A California district court blocked the order in December, and President Joe Biden later rescinded it, but Republican state legislators have renewed the charge.

Missouri state Rep. Brian Seitz, a Republican, said in a phone interview that teaching critical race theory in schools would create “another great divide in America.” He introduced a bill that would ban critical race theory from all publicly funded schools, including universities, because it “identifies people or groups of people, entities, or institutions in the United States as inherently, immutably, or systemically sexist, racist, anti-LGBT, bigoted, biased, privileged or oppressed.”

Noncompliance would result in up to 10% of funding being cut until the violation was resolved. The measure died in committee, but Seitz plans to submit a new bill in next year’s session, he said.

Tennessee state Sen. Brian Kelsey also argued that critical race theory will split Americans. “Critical Race Theory creates divisions within classrooms and will cause irreversible damage to our children who hold the future of our great country,” he wrote in an emailed statement to Stateline.

When the Tennessee House and Senate’s anti-critical race theory bills went to conference committee, Kelsey proposed additional amendments, citing his days in law school and claiming to “know [critical race theory] very well.”

The resulting Tennessee bill, which was signed into law last month by Republican Gov. Bill Lee, bars schools from broaching a wide range of topics such as the existence of systemic racism, privilege, oppression and any criticism of meritocracy. It also grants the commissioner of education undefined discretion to withhold state funds from schools found to be in violation of the law.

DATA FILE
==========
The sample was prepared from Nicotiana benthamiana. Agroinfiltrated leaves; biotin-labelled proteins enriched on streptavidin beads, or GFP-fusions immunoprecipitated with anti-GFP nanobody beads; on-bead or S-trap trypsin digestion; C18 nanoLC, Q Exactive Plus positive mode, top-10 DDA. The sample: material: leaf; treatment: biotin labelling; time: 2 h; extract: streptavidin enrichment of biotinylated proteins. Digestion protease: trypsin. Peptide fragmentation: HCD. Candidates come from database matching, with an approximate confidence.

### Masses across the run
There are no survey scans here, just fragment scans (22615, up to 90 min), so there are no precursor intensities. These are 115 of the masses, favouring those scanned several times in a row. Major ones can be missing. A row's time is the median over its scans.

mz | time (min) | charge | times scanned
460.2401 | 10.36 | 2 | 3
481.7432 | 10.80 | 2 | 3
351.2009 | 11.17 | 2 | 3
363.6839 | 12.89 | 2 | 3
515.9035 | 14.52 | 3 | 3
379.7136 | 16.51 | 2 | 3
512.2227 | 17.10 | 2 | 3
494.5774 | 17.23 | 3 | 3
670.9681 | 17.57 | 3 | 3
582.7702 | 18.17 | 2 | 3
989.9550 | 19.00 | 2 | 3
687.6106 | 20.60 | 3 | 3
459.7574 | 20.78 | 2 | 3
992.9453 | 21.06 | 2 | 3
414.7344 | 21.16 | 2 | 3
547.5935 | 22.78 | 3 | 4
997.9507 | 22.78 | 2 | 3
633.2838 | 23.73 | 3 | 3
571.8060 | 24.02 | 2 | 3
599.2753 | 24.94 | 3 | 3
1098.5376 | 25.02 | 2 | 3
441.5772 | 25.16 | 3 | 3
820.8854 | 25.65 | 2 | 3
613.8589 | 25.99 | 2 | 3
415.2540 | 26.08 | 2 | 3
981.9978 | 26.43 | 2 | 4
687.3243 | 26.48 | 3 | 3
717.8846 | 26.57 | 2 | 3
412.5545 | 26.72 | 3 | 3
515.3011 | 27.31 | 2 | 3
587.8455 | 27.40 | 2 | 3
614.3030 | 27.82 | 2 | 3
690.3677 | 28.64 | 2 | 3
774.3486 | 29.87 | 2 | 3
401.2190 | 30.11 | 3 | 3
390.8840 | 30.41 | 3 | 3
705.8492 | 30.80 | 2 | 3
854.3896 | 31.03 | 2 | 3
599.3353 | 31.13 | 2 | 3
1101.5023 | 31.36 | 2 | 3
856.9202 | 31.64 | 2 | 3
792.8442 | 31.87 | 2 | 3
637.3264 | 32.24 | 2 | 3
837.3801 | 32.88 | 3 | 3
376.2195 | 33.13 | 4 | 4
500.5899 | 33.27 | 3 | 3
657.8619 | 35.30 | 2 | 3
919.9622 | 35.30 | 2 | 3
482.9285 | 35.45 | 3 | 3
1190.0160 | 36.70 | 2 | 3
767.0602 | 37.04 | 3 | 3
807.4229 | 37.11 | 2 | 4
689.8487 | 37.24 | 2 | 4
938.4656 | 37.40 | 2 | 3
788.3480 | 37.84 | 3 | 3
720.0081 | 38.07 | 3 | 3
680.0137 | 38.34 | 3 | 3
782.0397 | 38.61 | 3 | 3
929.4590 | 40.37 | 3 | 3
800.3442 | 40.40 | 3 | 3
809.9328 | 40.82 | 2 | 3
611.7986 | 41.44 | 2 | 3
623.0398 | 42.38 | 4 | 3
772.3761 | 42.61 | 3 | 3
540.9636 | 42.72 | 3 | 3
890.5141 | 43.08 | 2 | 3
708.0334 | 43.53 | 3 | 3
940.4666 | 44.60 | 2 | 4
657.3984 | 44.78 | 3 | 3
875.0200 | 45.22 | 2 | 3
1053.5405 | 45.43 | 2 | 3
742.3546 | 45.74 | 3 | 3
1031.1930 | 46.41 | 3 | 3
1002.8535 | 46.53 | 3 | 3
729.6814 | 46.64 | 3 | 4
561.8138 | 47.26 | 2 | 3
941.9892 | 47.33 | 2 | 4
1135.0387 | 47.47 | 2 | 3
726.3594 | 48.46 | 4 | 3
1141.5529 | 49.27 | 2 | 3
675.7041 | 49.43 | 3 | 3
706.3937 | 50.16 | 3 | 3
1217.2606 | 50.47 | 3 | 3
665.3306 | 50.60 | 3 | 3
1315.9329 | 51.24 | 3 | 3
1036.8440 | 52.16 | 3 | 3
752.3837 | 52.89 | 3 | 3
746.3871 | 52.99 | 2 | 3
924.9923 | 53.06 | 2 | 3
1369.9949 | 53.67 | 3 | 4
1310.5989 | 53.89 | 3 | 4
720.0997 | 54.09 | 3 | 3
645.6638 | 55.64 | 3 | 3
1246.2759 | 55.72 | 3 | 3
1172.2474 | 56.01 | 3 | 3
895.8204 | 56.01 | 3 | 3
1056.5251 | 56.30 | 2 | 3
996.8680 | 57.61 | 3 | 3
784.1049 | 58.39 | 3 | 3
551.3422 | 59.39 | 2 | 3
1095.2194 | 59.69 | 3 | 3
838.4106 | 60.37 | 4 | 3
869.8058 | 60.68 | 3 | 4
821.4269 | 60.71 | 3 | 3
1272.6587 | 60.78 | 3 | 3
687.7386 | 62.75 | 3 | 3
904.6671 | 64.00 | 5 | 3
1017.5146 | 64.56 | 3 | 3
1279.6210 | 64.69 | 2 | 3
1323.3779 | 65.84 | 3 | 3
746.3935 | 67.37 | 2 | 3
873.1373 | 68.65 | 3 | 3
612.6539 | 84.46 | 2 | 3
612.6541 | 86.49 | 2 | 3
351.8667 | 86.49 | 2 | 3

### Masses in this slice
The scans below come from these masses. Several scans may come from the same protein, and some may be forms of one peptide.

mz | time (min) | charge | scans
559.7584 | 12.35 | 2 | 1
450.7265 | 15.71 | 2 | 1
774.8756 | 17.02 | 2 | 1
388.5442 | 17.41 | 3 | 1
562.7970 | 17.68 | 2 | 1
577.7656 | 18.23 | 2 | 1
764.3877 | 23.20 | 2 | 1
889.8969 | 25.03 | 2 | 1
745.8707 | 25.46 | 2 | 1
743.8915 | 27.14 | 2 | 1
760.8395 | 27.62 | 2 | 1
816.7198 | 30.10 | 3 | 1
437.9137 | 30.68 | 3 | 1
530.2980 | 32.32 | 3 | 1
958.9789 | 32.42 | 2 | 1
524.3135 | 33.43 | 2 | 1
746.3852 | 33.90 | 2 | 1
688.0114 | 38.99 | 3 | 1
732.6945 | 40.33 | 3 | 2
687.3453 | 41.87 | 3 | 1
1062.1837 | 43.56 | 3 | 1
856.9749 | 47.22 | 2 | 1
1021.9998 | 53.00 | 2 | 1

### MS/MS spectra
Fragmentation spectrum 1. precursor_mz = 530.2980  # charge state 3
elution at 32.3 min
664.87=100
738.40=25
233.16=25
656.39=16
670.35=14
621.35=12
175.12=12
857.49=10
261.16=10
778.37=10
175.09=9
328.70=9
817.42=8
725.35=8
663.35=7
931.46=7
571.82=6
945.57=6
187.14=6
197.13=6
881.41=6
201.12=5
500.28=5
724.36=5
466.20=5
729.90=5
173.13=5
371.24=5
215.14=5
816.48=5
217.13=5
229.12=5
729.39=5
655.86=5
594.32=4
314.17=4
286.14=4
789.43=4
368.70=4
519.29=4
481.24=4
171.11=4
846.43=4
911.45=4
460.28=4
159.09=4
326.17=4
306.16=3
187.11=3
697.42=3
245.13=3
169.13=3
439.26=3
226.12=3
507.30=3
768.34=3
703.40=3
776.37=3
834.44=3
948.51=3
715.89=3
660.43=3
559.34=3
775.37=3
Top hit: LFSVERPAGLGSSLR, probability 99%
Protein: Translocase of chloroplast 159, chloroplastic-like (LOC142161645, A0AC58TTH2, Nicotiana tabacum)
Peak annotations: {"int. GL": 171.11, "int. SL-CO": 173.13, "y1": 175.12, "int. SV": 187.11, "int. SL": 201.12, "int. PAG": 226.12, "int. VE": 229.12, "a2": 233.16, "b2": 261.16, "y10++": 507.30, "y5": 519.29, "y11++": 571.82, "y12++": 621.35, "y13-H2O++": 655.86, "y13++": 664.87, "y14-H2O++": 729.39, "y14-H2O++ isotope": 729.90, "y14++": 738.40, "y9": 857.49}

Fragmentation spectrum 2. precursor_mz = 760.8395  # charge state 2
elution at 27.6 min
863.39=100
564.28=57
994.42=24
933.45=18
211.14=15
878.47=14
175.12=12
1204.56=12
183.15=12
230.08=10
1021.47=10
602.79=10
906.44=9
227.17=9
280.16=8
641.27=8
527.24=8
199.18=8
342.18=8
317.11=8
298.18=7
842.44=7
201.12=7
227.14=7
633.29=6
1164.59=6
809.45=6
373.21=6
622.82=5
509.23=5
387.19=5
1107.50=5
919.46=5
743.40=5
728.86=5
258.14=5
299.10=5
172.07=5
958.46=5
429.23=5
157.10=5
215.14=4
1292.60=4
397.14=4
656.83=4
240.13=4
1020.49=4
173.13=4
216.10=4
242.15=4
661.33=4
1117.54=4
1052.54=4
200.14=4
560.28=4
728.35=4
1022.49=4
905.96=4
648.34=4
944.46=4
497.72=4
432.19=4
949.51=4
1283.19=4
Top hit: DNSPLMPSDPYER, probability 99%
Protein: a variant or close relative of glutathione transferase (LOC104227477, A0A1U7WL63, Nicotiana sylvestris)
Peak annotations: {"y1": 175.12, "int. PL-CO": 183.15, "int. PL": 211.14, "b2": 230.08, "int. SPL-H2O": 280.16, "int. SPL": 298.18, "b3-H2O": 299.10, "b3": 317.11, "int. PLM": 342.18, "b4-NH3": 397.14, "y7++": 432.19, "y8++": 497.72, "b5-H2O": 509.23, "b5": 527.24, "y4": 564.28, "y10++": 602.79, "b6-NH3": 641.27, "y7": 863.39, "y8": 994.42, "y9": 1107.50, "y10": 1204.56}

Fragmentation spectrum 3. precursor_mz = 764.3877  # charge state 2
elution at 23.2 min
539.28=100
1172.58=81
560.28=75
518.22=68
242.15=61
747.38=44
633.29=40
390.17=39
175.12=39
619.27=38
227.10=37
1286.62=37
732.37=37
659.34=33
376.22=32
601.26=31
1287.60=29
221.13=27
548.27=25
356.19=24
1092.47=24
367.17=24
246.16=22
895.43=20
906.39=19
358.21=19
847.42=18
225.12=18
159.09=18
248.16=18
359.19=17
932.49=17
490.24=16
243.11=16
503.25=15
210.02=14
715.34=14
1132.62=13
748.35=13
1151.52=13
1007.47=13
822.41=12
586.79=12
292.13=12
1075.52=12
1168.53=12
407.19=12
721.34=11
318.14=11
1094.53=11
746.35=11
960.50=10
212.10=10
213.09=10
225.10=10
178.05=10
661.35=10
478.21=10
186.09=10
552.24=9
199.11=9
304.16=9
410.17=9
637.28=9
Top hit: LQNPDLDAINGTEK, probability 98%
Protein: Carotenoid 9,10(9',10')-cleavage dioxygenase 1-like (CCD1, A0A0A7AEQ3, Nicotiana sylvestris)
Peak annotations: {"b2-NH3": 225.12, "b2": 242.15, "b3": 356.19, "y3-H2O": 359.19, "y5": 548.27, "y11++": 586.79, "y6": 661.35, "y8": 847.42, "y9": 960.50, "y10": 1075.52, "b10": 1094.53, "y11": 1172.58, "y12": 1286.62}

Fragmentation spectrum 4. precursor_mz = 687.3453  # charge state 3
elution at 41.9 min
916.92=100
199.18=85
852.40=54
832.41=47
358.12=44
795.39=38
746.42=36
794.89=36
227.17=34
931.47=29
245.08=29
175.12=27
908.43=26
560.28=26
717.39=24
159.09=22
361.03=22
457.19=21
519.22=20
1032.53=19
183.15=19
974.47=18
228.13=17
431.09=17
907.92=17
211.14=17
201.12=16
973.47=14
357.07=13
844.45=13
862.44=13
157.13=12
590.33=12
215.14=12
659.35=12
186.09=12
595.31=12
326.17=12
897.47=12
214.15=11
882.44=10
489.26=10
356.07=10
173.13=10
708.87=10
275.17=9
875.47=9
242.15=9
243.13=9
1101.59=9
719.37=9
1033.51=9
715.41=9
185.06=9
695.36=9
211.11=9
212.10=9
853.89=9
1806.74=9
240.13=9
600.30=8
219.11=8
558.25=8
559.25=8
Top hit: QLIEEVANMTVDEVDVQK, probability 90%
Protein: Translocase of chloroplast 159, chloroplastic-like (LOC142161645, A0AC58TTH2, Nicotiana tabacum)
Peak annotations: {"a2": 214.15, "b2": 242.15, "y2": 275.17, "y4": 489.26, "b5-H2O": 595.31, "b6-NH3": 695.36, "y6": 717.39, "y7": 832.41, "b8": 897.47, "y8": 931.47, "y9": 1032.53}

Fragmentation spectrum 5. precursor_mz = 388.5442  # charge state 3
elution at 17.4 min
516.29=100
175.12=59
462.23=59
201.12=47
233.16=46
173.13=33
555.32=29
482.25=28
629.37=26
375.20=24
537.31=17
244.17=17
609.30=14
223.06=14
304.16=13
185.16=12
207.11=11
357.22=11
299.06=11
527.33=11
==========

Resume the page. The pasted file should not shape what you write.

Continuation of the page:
“Instead of broadening our worldview, this legislation narrows it,” Jenny Miller, an elementary school librarian in Camden, Tennessee, told Chalkbeat. “How will this come across to teachers of color or those that are contemplating entering the profession?”

Bills introduced in Michigan and West Virginia also would impose penalties. Michigan’s measure would bar, in part, teaching that the Declaration of Independence, the Constitution or the United States are “fundamentally racist.” Schools that violate the measure would see up to 5% of their funding withheld.

West Virginia’s is particularly far-reaching, declaring a “teacher may be dismissed or not reemployed for teaching, instructing or training any student to believe any of the divisive concepts.” Its definitions of divisive concepts include “one race or sex is inherently superior to another race or sex” and “an individual should be discriminated against or receive adverse treatment solely or partly because of his or her race or sex.” Critical race theory advocates none of these beliefs.

Critics are alarmed by the latitude of these bills.

“Their language is broad enough,” said Emerson Sykes, a senior staff attorney with the American Civil Liberties Union’s Speech, Privacy, and Technology Project, “that an overzealous investigator or enforcer could easily implicate all kinds of discussions that are about what has actually happened in this country and what’s actually ongoing.

“Even asking students those types of questions on an exam could hypothetically run afoul of some of the really broad language in these laws.”

‘A Provocative Term’

School boards, textbook publishers, lawmakers and parents have long tussled over how American history should be taught in schools, clashing over the causes of the Civil War, the Vietnam War and the merits of multicultural education, among many other topics. But the critical race theory controversy has little connection to existing curriculums or school district policies.

There is no evidence that critical race theory, as defined by its originators, has been taught in any public school. Nor has a school board in any state cited critical race theory as an element of its curriculum.

A March joint poll by market research firm Leger and The Atlantic found that . . .

Continue reading. There’s much more.

Written by Leisureguy

4 July 2021 at 9:53 am

Is there an uncontroversial way to teach America’s racist history?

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In Vox Sean Illing interviews James Givens, a professor of education at Harvard University: